This pleased me greatly, as there could be no doubting the
sincerity of his words. But it pleased me so much that I
could not think of what I wanted to ask him, which was
"How many ships, of what construction and tonnage, will
the United State*-, build in the next five months?" So I
asked him whether he was born in Chicago, feeling that
that would establish a certain kinship between us. "Were
you born in Chicago, too?" I asked, phrasing my query
v-ith rare. "No," was hit. reply. "Only in Galesburg."
I couldn't stand there talking all day, so I made some
excuse and went for a ride through Rock Creek Park.
Due, some say, to war excitement, there are numer
**?* CtVit-r of ptomaine p-.-oriing in town. Bat, as Sec?
retary '?.tier's secretary Hayes observes, it isn't the
War Department*--" fau!L
Complaint** of that aort ?hould go to Secretary Lane's
??P*rtm*nU f* P* A. |
Engagement Announced of
Miss Constance Peabody to
Matthew J. Looram
The engagement is announce ! i (
Miss Coaetaaec Peabedy, daughter of
Mrs. A. Rene lleen by the lal
A. i'caboily, to Matthew .1. I.?...r-??
of Mr. an?! Mr?. Matthew If. Loonm,
of Pavenpnrf NerV. '.'? . Rfl
Peatatty raaie bor d?bat ! I I
ago, and is a memher of thfl J
I? ague. Mr. looram is a mcm;
Squadron A and ?he Y.ile and Ses
Hfl went ?o the !.?>r
d( r with Squadron A and n
obtain ? commisaioa as ensign in ihr?
Rflsanrfl. Th? date for thfl \? id
din;,? '.as t . i ouiiced.
John Wai r., who is to
marry " ?;?? Diflaten, daof
of Mrs. William l> n ten, i ">
11 In '.'< ?port, will fiv? h.. fan
an August ? at ?
> a i dding will
m Emmanui 1 < hun h, n '. i i ? ? ?
will follow ?n the Morrell cottage in
, which Mrs. D
? ?
Dr. and Mrs. William Allen
? I 27 West
.? Mr.
and Mrs. Eliol Batler w hi! ng. Mr.
and Mi - Whitii g'?
Commander I Whiting,
command of the A mi i
Mr. and Mra. William Sloan?
i te? hi Moual KI .
t te Soul
ton. I | ind, where thrv ?ro
of Mi ' ?. ? ti ? ' ' -
Mr. an?! Mrs. .Ii.lin Sloan?, who
married a few waeki ace, will i l
from their Wl dding trip ta
soon, and will ipend the 1 1er of
the summer at Broeh set!
house a* Par Hills, N". J. Mrs. I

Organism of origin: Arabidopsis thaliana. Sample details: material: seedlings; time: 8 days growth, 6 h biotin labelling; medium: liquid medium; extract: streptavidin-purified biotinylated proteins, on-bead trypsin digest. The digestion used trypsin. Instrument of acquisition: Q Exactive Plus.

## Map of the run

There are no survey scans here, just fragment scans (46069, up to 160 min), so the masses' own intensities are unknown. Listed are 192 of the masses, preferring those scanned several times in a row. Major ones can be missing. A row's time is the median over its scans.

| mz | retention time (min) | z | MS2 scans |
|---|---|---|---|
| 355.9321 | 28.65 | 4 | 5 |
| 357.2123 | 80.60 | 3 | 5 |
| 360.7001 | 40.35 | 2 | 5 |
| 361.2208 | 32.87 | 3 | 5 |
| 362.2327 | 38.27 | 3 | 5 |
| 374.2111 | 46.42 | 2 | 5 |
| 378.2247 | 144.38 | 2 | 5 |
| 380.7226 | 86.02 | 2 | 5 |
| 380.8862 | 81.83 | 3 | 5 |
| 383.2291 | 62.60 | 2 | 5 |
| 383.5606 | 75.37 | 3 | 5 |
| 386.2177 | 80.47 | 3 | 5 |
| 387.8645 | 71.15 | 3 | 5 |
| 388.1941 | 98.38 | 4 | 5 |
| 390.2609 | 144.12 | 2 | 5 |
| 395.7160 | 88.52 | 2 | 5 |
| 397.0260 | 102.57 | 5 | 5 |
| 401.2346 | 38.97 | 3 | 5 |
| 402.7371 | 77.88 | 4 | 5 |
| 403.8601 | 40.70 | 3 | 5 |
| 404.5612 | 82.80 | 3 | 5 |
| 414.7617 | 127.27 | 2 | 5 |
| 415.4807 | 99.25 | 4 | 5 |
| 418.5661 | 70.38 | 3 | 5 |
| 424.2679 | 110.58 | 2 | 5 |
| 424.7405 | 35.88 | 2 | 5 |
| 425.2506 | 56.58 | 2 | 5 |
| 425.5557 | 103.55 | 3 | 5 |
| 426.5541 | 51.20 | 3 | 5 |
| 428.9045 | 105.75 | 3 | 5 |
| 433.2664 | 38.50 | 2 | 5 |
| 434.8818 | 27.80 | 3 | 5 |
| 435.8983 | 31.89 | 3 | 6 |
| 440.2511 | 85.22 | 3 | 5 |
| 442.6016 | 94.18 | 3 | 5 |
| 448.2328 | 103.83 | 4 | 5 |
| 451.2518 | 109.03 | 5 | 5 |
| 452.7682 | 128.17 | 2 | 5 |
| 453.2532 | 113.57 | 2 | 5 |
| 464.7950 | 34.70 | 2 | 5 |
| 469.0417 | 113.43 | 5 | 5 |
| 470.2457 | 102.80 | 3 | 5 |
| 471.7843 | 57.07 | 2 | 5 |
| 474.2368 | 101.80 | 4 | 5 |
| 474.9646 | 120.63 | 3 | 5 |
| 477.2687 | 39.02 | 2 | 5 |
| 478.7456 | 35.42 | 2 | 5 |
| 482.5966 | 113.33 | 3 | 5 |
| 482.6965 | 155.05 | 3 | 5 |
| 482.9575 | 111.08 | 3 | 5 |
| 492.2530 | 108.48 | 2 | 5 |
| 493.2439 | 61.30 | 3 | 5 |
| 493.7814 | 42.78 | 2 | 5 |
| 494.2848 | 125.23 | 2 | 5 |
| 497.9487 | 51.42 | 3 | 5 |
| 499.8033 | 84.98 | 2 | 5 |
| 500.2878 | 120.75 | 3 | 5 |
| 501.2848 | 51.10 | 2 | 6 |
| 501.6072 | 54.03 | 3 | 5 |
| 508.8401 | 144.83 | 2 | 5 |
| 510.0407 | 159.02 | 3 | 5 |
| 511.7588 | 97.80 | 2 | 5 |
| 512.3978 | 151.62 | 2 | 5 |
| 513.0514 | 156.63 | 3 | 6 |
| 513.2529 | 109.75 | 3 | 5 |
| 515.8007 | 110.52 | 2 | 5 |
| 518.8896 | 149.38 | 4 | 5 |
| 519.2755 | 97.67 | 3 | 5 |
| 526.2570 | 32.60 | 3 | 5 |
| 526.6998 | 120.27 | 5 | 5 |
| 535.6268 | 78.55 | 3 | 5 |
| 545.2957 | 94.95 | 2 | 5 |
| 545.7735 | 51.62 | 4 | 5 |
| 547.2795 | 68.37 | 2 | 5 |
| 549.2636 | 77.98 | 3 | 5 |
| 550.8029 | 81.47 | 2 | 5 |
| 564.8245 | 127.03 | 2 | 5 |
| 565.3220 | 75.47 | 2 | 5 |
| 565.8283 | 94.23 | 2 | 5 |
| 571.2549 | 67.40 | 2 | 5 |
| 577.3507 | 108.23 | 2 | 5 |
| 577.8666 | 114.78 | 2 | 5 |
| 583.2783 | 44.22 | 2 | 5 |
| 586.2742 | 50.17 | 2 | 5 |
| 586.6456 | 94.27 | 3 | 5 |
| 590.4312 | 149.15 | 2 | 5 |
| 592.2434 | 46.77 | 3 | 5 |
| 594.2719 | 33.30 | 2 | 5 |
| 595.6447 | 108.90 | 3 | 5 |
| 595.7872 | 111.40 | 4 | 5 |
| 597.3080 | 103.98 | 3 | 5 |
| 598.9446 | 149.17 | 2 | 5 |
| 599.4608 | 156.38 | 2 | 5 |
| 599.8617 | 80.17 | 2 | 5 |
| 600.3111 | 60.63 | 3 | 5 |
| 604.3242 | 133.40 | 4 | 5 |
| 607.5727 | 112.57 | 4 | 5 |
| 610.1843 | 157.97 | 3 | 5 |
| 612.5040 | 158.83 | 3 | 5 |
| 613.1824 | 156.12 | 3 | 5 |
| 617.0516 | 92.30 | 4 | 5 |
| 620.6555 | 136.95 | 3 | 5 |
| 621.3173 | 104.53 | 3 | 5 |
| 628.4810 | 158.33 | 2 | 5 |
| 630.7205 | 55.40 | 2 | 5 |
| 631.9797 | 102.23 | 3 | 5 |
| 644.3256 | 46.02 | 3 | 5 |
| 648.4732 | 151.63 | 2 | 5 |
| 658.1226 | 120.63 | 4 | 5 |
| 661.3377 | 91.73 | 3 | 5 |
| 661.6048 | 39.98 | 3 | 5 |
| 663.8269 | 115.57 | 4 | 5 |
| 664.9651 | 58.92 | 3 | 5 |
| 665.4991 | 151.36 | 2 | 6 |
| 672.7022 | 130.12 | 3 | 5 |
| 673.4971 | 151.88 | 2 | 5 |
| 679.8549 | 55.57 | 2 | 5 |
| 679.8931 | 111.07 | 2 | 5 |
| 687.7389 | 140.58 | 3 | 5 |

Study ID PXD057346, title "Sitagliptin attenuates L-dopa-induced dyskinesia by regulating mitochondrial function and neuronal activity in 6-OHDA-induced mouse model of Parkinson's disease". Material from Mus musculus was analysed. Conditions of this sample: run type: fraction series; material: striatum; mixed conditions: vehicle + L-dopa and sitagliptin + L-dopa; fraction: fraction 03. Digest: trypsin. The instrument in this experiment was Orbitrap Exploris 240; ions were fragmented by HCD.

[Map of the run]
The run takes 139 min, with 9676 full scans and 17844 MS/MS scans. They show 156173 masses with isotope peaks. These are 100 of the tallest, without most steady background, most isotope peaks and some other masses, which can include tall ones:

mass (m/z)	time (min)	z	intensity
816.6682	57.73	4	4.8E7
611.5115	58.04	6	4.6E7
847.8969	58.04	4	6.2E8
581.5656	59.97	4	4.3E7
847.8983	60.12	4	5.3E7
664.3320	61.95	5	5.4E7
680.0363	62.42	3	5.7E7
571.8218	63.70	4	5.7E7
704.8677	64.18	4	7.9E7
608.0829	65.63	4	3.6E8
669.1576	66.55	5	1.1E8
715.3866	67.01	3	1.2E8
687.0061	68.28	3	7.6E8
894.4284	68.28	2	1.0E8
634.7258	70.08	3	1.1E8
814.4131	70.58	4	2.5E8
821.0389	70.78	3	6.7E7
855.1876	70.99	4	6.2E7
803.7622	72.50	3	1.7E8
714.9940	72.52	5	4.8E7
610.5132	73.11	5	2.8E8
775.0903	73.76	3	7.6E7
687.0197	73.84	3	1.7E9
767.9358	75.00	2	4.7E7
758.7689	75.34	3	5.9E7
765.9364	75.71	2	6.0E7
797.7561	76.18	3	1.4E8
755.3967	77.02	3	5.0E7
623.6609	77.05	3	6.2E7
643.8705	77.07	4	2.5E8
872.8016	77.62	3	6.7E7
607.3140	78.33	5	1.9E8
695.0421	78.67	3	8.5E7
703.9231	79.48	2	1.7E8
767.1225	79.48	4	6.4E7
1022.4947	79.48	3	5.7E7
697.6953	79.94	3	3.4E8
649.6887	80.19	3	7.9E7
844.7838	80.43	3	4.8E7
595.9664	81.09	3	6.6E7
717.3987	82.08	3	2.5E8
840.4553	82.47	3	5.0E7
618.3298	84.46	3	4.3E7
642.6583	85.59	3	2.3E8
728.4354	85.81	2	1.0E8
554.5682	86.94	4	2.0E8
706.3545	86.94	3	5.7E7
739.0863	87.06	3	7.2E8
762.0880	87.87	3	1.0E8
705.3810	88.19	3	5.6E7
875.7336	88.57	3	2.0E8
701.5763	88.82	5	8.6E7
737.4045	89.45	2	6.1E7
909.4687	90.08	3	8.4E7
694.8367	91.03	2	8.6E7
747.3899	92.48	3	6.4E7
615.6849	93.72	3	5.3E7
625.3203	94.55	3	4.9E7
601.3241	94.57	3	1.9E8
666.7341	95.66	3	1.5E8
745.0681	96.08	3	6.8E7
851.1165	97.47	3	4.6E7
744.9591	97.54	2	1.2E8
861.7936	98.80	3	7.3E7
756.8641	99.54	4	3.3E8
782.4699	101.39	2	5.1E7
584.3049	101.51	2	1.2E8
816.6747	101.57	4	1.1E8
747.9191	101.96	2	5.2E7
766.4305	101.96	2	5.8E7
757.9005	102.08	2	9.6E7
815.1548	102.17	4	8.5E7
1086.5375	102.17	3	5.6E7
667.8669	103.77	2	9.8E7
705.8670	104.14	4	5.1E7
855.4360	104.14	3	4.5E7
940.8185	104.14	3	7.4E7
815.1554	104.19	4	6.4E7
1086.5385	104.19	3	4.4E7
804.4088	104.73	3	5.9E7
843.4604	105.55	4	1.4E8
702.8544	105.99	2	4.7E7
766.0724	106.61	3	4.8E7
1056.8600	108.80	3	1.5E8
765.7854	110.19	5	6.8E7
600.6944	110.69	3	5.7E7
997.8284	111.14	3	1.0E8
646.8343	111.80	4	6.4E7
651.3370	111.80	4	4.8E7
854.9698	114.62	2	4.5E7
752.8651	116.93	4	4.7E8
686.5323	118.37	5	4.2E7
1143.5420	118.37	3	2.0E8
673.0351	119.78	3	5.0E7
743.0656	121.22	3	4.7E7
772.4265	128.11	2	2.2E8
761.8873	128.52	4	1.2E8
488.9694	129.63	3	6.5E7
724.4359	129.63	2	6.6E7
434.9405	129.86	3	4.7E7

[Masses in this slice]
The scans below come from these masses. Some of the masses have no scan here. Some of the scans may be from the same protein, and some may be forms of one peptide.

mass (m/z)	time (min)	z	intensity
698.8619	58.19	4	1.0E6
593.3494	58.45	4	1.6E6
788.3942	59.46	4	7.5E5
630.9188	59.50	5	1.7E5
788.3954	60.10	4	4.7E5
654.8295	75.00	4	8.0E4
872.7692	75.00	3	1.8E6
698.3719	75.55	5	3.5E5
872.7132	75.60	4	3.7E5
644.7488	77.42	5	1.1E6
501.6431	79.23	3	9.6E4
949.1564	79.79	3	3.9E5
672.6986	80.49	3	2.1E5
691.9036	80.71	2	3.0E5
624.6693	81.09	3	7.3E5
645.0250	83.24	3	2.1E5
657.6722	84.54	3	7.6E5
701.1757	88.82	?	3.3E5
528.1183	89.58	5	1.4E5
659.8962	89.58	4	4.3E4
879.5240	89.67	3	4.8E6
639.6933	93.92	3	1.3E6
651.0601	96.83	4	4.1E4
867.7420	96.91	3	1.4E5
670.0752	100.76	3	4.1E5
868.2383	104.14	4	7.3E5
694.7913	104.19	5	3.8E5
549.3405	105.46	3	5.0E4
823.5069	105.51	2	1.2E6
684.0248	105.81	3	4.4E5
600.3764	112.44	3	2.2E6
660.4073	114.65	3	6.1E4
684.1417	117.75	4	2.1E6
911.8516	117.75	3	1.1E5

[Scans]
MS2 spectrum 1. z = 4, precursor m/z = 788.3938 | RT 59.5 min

was Mi.-*? Elals Nieell
Mr. and Mra. Casimir d< Rham Moore '?
lefl Islip, Lone Island, vesterdsy, for
? . White '?'?? * is, where the]
spend the greater par! of tagest
Mr. and Mrs. Pater H B. Preling
hujrsen bav? gone to Sei
1 ?land, for 'he remaindi r of I
Mr. and Mrs. 4i?nrge Lander (
gie left thfl ? rda) for White
Sulphur Spriags, W Va
The Hrazilian Ambassador and Mme. ;
da (iama will spend Angus! at the Pro
file House, m th? White Mounts ?
Franklin A. "Mummer pent the wr-k
enH with I.ispenard Stewart lit New?
Mr and Mr-. William ("rittenden
Adams are at the Thousand Islands on
their house beat, the Idler.
Mr. and Mrs. Georgs <">. Haven hsvfl
pone to Ridgefield, Conn., for the re?
mainder of the summer,
Mr. and Mrs. .lames T*. ("lews will \
fre? ??i the Adirondacks in a feu
from Mar.has?et, Long Island.
U. S. Food is Vital
Need for Italians
Asserts Controller
American Supplies, With Mili?
tary Aid, Will Win War
for Entente
[< <irr*?;-'i..l. :.,?? ?.( I
Rome, July 26, Gitisappe Canape,
Tood Controller in the Italian Cabinet,
talking to The Associated Press about
aid from the United States to the 1 I
tente Allies, said: "The efforts of the
American government to help the Al?
lies solve the grave problem of supplil 3
m i* fully known and appreciated la
"Besides the military aid which
America is already giving the Entente,"
he added, "and which will bava S de
I influence on tin* war. American
cooperation in thi question el supplies
is of sisential interest to our country.
"We receive the greater part of our
supplies, both for the conduct ot thfl
war and for living, from the An
market," he said, "and the promptness
1 BnaVcial aid gives the a?ks bei
already relieved 'i- of great dial II
and anxieties, Equally important is
thi help which America Will give DI
through the proposed legislation in?
suring adequate regular luppliei te the
?Allies ?t reasonable prices. Mas
already adopted to regulate the can ill
market and centre them in Em
ports of the Allies, with the effort
an increased field, deserv? thfl I
"The control of the merchant marine